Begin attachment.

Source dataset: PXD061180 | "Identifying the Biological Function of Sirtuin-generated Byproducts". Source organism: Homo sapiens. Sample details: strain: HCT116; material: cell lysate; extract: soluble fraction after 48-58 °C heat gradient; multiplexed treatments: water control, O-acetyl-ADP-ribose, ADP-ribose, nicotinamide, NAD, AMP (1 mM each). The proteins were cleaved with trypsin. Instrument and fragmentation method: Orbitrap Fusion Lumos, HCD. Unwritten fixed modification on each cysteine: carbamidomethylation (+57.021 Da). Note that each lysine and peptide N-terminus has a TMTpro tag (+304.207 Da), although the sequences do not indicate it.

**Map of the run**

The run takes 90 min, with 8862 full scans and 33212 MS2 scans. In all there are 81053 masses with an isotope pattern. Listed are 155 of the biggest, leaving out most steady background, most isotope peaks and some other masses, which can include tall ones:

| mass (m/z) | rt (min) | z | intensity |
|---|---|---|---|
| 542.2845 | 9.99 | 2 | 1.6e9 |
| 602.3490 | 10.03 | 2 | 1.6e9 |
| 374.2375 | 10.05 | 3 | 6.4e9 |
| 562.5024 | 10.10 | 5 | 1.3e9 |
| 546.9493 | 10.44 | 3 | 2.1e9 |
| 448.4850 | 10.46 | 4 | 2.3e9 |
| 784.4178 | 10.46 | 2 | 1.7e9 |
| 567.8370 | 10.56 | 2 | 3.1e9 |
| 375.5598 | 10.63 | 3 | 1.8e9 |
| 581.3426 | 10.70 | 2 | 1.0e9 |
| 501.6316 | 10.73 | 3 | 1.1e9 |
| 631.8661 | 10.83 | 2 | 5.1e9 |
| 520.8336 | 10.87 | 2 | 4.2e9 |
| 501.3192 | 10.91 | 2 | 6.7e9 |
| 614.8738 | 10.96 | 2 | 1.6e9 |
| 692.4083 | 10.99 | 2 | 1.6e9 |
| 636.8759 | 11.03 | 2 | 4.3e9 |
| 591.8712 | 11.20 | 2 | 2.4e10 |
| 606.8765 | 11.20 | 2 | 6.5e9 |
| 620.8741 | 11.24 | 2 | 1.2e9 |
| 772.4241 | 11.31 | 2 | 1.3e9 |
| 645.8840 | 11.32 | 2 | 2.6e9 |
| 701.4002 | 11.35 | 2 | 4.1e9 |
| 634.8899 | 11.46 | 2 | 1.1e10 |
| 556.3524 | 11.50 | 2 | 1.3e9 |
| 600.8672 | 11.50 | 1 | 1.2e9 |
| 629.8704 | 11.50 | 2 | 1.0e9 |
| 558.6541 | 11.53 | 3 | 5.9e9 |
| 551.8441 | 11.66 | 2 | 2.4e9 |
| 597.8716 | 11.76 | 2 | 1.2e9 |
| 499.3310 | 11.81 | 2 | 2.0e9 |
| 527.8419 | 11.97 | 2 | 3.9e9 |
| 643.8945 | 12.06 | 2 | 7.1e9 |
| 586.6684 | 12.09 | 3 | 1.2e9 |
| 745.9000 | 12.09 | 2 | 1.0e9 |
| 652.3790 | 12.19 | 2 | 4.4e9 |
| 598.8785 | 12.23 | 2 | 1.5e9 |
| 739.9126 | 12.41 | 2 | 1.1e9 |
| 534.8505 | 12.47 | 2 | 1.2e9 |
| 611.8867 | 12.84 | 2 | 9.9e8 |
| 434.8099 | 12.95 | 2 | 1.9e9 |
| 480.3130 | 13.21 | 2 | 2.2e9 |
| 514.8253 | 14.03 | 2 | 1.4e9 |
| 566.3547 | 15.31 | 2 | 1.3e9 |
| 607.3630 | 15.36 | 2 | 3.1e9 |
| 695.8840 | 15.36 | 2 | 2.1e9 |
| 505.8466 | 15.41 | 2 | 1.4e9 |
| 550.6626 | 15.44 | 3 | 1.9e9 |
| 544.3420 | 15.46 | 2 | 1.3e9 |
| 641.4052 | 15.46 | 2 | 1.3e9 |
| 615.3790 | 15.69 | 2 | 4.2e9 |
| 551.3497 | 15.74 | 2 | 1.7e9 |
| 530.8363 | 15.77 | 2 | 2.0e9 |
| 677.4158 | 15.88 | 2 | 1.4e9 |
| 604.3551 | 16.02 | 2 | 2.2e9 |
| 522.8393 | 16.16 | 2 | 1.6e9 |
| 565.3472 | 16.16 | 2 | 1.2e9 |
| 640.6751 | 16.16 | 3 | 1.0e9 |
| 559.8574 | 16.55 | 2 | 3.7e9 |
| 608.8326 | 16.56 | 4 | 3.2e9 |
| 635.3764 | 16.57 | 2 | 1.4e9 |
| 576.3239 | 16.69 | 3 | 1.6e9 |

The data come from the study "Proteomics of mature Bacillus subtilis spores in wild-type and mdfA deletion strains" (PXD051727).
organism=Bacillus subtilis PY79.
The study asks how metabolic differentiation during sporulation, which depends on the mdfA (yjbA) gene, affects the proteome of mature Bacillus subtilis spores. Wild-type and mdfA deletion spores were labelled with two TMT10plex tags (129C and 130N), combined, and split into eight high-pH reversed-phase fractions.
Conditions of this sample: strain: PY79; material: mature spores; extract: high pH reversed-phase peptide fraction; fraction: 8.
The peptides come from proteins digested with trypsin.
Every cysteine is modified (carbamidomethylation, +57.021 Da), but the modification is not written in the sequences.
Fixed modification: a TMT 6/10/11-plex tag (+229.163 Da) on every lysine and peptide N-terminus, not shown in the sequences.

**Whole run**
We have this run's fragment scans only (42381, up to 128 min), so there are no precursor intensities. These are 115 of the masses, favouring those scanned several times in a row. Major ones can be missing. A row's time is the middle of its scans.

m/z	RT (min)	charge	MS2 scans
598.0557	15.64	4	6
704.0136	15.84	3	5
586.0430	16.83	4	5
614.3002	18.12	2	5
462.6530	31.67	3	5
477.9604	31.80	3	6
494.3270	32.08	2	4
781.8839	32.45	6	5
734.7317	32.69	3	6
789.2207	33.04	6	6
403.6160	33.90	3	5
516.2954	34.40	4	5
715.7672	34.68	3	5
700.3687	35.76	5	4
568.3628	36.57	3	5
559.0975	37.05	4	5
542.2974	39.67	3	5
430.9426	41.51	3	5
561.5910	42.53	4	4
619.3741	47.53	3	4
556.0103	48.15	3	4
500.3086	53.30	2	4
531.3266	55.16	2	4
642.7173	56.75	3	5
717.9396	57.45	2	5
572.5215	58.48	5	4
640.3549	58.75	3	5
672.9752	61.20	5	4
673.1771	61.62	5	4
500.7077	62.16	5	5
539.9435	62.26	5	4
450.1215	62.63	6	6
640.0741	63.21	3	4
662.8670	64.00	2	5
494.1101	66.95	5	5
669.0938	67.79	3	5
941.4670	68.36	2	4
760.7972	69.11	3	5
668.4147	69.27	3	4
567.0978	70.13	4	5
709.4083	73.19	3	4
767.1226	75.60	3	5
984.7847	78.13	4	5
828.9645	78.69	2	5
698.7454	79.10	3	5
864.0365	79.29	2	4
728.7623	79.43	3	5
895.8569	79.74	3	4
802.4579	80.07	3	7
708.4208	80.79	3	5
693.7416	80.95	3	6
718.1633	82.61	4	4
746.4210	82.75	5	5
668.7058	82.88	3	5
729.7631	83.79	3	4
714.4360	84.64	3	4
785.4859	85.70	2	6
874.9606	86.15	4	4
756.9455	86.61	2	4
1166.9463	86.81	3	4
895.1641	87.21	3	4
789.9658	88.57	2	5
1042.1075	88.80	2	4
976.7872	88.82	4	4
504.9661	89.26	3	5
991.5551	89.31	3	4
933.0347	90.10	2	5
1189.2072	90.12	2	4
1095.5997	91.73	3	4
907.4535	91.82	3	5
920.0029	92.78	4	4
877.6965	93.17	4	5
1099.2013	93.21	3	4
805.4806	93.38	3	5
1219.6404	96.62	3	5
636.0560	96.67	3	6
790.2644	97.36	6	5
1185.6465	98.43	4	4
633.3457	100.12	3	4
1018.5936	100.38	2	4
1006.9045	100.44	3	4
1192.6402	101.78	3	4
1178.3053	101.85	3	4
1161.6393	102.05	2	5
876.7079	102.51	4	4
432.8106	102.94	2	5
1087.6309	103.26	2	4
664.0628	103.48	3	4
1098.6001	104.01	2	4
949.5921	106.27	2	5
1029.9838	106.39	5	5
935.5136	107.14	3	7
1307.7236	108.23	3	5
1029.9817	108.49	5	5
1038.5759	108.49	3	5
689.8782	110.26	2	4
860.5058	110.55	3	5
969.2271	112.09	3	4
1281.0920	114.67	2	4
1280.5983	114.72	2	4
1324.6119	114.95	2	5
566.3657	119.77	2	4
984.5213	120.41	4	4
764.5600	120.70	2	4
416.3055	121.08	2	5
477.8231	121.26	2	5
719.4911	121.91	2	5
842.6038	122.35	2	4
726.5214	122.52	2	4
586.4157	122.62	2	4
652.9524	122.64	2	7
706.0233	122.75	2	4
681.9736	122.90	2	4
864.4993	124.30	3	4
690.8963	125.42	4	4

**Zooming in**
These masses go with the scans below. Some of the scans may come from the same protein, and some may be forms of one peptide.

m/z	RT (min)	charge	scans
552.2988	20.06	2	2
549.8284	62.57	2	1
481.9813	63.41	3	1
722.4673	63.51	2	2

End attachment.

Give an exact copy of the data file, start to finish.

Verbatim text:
Source dataset: PXD061180 | "Identifying the Biological Function of Sirtuin-generated Byproducts". Source organism: Homo sapiens. Sample details: strain: HCT116; material: cell lysate; extract: soluble fraction after 48-58 °C heat gradient; multiplexed treatments: water control, O-acetyl-ADP-ribose, ADP-ribose, nicotinamide, NAD, AMP (1 mM each). The proteins were cleaved with trypsin. Instrument and fragmentation method: Orbitrap Fusion Lumos, HCD. Unwritten fixed modification on each cysteine: carbamidomethylation (+57.021 Da). Note that each lysine and peptide N-terminus has a TMTpro tag (+304.207 Da), although the sequences do not indicate it.

**Map of the run**

The run takes 90 min, with 8862 full scans and 33212 MS2 scans. In all there are 81053 masses with an isotope pattern. Listed are 155 of the biggest, leaving out most steady background, most isotope peaks and some other masses, which can include tall ones:

| mass (m/z) | rt (min) | z | intensity |
|---|---|---|---|
| 542.2845 | 9.99 | 2 | 1.6e9 |
| 602.3490 | 10.03 | 2 | 1.6e9 |
| 374.2375 | 10.05 | 3 | 6.4e9 |
| 562.5024 | 10.10 | 5 | 1.3e9 |
| 546.9493 | 10.44 | 3 | 2.1e9 |
| 448.4850 | 10.46 | 4 | 2.3e9 |
| 784.4178 | 10.46 | 2 | 1.7e9 |
| 567.8370 | 10.56 | 2 | 3.1e9 |
| 375.5598 | 10.63 | 3 | 1.8e9 |
| 581.3426 | 10.70 | 2 | 1.0e9 |
| 501.6316 | 10.73 | 3 | 1.1e9 |
| 631.8661 | 10.83 | 2 | 5.1e9 |
| 520.8336 | 10.87 | 2 | 4.2e9 |
| 501.3192 | 10.91 | 2 | 6.7e9 |
| 614.8738 | 10.96 | 2 | 1.6e9 |
| 692.4083 | 10.99 | 2 | 1.6e9 |
| 636.8759 | 11.03 | 2 | 4.3e9 |
| 591.8712 | 11.20 | 2 | 2.4e10 |
| 606.8765 | 11.20 | 2 | 6.5e9 |
| 620.8741 | 11.24 | 2 | 1.2e9 |
| 772.4241 | 11.31 | 2 | 1.3e9 |
| 645.8840 | 11.32 | 2 | 2.6e9 |
| 701.4002 | 11.35 | 2 | 4.1e9 |
| 634.8899 | 11.46 | 2 | 1.1e10 |
| 556.3524 | 11.50 | 2 | 1.3e9 |
| 600.8672 | 11.50 | 1 | 1.2e9 |
| 629.8704 | 11.50 | 2 | 1.0e9 |
| 558.6541 | 11.53 | 3 | 5.9e9 |
| 551.8441 | 11.66 | 2 | 2.4e9 |
| 597.8716 | 11.76 | 2 | 1.2e9 |
| 499.3310 | 11.81 | 2 | 2.0e9 |
| 527.8419 | 11.97 | 2 | 3.9e9 |
| 643.8945 | 12.06 | 2 | 7.1e9 |
| 586.6684 | 12.09 | 3 | 1.2e9 |
| 745.9000 | 12.09 | 2 | 1.0e9 |
| 652.3790 | 12.19 | 2 | 4.4e9 |
| 598.8785 | 12.23 | 2 | 1.5e9 |
| 739.9126 | 12.41 | 2 | 1.1e9 |
| 534.8505 | 12.47 | 2 | 1.2e9 |
| 611.8867 | 12.84 | 2 | 9.9e8 |
| 434.8099 | 12.95 | 2 | 1.9e9 |
| 480.3130 | 13.21 | 2 | 2.2e9 |
| 514.8253 | 14.03 | 2 | 1.4e9 |
| 566.3547 | 15.31 | 2 | 1.3e9 |
| 607.3630 | 15.36 | 2 | 3.1e9 |
| 695.8840 | 15.36 | 2 | 2.1e9 |
| 505.8466 | 15.41 | 2 | 1.4e9 |
| 550.6626 | 15.44 | 3 | 1.9e9 |
| 544.3420 | 15.46 | 2 | 1.3e9 |
| 641.4052 | 15.46 | 2 | 1.3e9 |
| 615.3790 | 15.69 | 2 | 4.2e9 |
| 551.3497 | 15.74 | 2 | 1.7e9 |
| 530.8363 | 15.77 | 2 | 2.0e9 |
| 677.4158 | 15.88 | 2 | 1.4e9 |
| 604.3551 | 16.02 | 2 | 2.2e9 |
| 522.8393 | 16.16 | 2 | 1.6e9 |
| 565.3472 | 16.16 | 2 | 1.2e9 |
| 640.6751 | 16.16 | 3 | 1.0e9 |
| 559.8574 | 16.55 | 2 | 3.7e9 |
| 608.8326 | 16.56 | 4 | 3.2e9 |
| 635.3764 | 16.57 | 2 | 1.4e9 |
| 576.3239 | 16.69 | 3 | 1.6e9 |

The data come from the study "Proteomics of mature Bacillus subtilis spores in wild-type and mdfA deletion strains" (PXD051727).
organism=Bacillus subtilis PY79.
The study asks how metabolic differentiation during sporulation, which depends on the mdfA (yjbA) gene, affects the proteome of mature Bacillus subtilis spores. Wild-type and mdfA deletion spores were labelled with two TMT10plex tags (129C and 130N), combined, and split into eight high-pH reversed-phase fractions.
Conditions of this sample: strain: PY79; material: mature spores; extract: high pH reversed-phase peptide fraction; fraction: 8.
The peptides come from proteins digested with trypsin.
Every cysteine is modified (carbamidomethylation, +57.021 Da), but the modification is not written in the sequences.
Fixed modification: a TMT 6/10/11-plex tag (+229.163 Da) on every lysine and peptide N-terminus, not shown in the sequences.

**Whole run**
We have this run's fragment scans only (42381, up to 128 min), so there are no precursor intensities. These are 115 of the masses, favouring those scanned several times in a row. Major ones can be missing. A row's time is the middle of its scans.

m/z	RT (min)	charge	MS2 scans
598.0557	15.64	4	6
704.0136	15.84	3	5
586.0430	16.83	4	5
614.3002	18.12	2	5
462.6530	31.67	3	5
477.9604	31.80	3	6
494.3270	32.08	2	4
781.8839	32.45	6	5
734.7317	32.69	3	6
789.2207	33.04	6	6
403.6160	33.90	3	5
516.2954	34.40	4	5
715.7672	34.68	3	5
700.3687	35.76	5	4
568.3628	36.57	3	5
559.0975	37.05	4	5
542.2974	39.67	3	5
430.9426	41.51	3	5
561.5910	42.53	4	4
619.3741	47.53	3	4
556.0103	48.15	3	4
500.3086	53.30	2	4
531.3266	55.16	2	4
642.7173	56.75	3	5
717.9396	57.45	2	5
572.5215	58.48	5	4
640.3549	58.75	3	5
672.9752	61.20	5	4
673.1771	61.62	5	4
500.7077	62.16	5	5
539.9435	62.26	5	4
450.1215	62.63	6	6
640.0741	63.21	3	4
662.8670	64.00	2	5
494.1101	66.95	5	5
669.0938	67.79	3	5
941.4670	68.36	2	4
760.7972	69.11	3	5
668.4147	69.27	3	4
567.0978	70.13	4	5
709.4083	73.19	3	4
767.1226	75.60	3	5
984.7847	78.13	4	5
828.9645	78.69	2	5
698.7454	79.10	3	5
864.0365	79.29	2	4
728.7623	79.43	3	5
895.8569	79.74	3	4
802.4579	80.07	3	7
708.4208	80.79	3	5
693.7416	80.95	3	6
718.1633	82.61	4	4
746.4210	82.75	5	5
668.7058	82.88	3	5
729.7631	83.79	3	4
714.4360	84.64	3	4
785.4859	85.70	2	6
874.9606	86.15	4	4
756.9455	86.61	2	4
1166.9463	86.81	3	4
895.1641	87.21	3	4
789.9658	88.57	2	5
1042.1075	88.80	2	4
976.7872	88.82	4	4
504.9661	89.26	3	5
991.5551	89.31	3	4
933.0347	90.10	2	5
1189.2072	90.12	2	4
1095.5997	91.73	3	4
907.4535	91.82	3	5
920.0029	92.78	4	4
877.6965	93.17	4	5
1099.2013	93.21	3	4
805.4806	93.38	3	5
1219.6404	96.62	3	5
636.0560	96.67	3	6
790.2644	97.36	6	5
1185.6465	98.43	4	4
633.3457	100.12	3	4
1018.5936	100.38	2	4
1006.9045	100.44	3	4
1192.6402	101.78	3	4
1178.3053	101.85	3	4
1161.6393	102.05	2	5
876.7079	102.51	4	4
432.8106	102.94	2	5
1087.6309	103.26	2	4
664.0628	103.48	3	4
1098.6001	104.01	2	4
949.5921	106.27	2	5
1029.9838	106.39	5	5
935.5136	107.14	3	7
1307.7236	108.23	3	5
1029.9817	108.49	5	5
1038.5759	108.49	3	5
689.8782	110.26	2	4
860.5058	110.55	3	5
969.2271	112.09	3	4
1281.0920	114.67	2	4
1280.5983	114.72	2	4
1324.6119	114.95	2	5
566.3657	119.77	2	4
984.5213	120.41	4	4
764.5600	120.70	2	4
416.3055	121.08	2	5
477.8231	121.26	2	5
719.4911	121.91	2	5
842.6038	122.35	2	4
726.5214	122.52	2	4
586.4157	122.62	2	4
652.9524	122.64	2	7
706.0233	122.75	2	4
681.9736	122.90	2	4
864.4993	124.30	3	4
690.8963	125.42	4	4

**Zooming in**
These masses go with the scans below. Some of the scans may come from the same protein, and some may be forms of one peptide.

m/z	RT (min)	charge	scans
552.2988	20.06	2	2
549.8284	62.57	2	1
481.9813	63.41	3	1
722.4673	63.51	2	2